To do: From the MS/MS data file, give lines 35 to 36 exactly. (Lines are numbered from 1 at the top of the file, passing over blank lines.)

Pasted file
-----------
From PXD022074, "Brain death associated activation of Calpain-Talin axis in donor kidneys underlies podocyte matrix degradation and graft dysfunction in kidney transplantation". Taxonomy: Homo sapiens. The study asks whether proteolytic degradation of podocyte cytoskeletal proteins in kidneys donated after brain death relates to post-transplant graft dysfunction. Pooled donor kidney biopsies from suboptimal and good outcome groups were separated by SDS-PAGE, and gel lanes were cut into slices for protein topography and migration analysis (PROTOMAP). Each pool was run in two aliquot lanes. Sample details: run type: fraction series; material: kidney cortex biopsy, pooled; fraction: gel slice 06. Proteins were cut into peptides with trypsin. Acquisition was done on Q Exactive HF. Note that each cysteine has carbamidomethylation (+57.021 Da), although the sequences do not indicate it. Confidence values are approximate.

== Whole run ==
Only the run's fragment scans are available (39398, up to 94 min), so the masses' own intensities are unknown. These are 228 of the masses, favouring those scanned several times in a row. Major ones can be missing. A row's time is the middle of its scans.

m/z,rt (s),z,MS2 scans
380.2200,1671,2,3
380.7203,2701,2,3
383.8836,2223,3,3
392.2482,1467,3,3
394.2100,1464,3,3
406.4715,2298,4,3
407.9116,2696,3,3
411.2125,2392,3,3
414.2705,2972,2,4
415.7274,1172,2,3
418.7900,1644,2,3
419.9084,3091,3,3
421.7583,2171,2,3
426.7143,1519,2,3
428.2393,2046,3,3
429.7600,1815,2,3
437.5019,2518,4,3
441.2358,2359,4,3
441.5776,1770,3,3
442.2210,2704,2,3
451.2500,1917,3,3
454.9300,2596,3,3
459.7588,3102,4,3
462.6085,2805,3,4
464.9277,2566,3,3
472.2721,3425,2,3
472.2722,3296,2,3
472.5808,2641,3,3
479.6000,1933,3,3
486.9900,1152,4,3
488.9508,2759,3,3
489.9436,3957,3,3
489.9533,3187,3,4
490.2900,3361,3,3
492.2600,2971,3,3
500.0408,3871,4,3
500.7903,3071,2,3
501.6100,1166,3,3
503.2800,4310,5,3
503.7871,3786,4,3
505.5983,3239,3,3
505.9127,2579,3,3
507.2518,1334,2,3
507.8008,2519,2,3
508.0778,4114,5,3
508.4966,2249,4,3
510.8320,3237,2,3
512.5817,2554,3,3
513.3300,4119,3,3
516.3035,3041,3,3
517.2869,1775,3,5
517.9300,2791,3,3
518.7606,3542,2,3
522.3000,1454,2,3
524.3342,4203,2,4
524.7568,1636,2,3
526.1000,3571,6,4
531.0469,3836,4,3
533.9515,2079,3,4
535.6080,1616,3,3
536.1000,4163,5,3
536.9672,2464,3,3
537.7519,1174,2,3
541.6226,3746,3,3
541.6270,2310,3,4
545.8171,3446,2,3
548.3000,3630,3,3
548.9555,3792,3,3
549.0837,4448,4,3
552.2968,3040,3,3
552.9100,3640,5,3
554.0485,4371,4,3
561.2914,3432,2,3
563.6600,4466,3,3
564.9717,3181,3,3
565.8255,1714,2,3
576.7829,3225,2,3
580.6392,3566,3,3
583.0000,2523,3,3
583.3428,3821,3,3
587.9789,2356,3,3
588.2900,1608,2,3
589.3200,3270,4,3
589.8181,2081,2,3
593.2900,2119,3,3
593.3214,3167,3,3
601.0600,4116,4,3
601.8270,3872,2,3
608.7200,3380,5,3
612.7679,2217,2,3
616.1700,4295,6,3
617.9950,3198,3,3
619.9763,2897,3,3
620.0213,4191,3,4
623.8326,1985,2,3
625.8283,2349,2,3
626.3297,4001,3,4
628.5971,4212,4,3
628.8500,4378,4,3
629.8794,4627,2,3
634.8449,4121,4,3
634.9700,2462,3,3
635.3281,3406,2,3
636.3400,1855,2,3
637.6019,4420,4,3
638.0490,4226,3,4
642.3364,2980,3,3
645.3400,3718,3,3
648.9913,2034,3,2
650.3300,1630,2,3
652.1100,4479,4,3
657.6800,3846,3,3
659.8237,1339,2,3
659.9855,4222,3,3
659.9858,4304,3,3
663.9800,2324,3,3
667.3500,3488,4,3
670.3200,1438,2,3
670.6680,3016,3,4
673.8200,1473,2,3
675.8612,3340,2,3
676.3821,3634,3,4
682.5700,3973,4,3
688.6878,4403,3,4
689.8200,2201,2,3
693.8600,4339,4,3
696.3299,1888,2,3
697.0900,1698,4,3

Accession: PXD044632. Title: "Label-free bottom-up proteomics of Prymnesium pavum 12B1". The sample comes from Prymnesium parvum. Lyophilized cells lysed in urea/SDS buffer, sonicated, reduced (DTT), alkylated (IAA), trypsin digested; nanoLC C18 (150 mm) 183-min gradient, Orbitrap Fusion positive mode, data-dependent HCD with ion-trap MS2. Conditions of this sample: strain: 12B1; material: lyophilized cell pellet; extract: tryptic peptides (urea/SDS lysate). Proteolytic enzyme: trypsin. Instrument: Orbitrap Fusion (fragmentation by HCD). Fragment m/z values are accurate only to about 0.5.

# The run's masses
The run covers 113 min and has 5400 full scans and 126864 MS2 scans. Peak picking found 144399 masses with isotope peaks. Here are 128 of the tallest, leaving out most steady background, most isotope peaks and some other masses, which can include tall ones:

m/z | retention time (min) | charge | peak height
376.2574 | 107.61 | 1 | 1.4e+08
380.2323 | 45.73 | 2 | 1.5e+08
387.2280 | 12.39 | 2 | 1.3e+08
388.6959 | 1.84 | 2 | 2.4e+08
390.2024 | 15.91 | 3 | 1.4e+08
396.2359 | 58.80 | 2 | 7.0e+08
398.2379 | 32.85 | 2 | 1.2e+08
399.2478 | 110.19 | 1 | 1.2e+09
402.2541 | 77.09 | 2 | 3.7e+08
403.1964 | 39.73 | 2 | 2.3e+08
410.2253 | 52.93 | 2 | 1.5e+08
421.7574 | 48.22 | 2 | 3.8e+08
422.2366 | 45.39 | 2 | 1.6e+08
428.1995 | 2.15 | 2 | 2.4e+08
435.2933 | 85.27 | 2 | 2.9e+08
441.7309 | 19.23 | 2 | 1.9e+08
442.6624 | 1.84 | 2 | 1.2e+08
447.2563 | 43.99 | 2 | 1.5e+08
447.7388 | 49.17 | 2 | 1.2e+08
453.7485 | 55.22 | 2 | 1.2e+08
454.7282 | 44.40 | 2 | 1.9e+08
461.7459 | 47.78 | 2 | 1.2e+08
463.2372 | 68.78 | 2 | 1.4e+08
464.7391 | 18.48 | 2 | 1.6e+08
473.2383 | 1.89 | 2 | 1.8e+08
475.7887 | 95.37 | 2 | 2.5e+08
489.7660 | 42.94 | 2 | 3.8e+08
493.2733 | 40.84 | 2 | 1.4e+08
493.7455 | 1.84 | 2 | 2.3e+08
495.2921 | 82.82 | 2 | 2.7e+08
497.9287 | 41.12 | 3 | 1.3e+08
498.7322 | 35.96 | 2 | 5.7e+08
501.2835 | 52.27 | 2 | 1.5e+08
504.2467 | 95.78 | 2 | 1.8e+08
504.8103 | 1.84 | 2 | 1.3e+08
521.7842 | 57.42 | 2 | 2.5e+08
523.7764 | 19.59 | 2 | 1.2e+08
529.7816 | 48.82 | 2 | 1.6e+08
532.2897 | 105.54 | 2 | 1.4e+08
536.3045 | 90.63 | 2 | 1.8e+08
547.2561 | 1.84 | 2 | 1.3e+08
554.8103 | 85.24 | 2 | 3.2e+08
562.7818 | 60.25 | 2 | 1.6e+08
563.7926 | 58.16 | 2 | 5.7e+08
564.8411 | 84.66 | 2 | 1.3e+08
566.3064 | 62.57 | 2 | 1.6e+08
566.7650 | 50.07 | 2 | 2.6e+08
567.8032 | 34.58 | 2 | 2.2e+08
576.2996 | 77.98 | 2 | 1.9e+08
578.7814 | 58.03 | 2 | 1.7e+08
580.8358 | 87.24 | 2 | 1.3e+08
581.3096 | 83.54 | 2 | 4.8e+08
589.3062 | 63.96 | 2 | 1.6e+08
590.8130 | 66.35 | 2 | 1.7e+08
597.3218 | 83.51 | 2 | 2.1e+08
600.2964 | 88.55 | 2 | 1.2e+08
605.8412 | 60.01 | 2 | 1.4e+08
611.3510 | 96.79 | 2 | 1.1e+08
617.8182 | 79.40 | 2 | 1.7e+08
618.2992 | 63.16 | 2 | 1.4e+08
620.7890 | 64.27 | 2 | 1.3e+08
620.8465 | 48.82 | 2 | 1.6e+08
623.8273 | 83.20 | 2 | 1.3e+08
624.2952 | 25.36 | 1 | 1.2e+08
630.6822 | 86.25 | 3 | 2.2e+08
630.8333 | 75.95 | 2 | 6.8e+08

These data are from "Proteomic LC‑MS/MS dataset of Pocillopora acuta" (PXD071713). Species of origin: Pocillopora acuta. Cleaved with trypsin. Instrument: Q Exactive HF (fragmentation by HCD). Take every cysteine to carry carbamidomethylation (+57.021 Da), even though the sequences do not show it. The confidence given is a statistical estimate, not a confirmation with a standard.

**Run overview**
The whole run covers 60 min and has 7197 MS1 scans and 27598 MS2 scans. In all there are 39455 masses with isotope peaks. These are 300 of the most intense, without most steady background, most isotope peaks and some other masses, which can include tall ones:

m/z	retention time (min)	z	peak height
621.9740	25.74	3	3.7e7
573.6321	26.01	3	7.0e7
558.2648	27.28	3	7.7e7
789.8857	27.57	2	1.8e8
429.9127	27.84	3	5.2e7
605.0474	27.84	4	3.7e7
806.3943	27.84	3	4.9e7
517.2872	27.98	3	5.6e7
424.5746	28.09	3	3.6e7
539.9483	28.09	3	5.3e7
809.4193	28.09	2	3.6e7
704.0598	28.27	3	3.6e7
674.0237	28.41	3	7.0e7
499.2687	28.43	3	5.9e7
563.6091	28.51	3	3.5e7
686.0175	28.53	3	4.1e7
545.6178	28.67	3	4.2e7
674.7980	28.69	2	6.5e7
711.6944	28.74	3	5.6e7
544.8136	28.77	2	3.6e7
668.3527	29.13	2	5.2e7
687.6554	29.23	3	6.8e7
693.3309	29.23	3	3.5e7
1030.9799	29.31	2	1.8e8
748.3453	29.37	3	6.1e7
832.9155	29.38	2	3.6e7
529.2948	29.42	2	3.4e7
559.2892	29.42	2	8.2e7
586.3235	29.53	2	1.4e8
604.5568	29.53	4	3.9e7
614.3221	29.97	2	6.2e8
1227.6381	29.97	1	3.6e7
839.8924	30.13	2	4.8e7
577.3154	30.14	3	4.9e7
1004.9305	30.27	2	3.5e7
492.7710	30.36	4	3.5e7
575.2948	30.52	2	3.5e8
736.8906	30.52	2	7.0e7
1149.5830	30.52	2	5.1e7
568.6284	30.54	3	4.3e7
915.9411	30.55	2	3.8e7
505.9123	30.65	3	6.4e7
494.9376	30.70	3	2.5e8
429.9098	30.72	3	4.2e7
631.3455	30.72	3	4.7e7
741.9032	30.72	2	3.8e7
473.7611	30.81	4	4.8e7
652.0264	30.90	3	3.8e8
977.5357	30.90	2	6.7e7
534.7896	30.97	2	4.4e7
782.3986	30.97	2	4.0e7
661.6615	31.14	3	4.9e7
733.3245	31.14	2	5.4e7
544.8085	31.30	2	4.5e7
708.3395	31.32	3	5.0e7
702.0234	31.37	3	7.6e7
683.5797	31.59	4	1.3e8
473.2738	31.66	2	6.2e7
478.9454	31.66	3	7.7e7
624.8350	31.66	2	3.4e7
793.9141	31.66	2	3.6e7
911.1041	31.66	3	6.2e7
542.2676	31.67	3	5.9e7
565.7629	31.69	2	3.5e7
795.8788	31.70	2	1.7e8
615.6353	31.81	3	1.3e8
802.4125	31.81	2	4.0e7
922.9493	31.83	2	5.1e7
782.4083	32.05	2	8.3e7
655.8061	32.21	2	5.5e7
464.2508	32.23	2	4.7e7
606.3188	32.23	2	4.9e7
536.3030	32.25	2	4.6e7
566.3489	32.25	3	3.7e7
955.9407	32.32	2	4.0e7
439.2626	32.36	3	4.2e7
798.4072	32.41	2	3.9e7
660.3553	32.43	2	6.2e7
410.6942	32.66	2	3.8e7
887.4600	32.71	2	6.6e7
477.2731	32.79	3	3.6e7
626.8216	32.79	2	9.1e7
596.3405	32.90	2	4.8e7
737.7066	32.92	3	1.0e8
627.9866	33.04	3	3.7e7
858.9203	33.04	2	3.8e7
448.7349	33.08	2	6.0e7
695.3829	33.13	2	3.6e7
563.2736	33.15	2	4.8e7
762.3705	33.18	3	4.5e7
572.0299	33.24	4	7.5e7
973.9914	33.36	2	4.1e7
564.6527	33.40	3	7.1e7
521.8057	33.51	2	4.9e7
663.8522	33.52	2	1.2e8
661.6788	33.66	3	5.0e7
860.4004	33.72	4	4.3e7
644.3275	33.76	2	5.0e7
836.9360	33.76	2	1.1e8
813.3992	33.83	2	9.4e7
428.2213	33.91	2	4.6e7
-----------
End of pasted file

488.9508,2759,3,3
489.9436,3957,3,3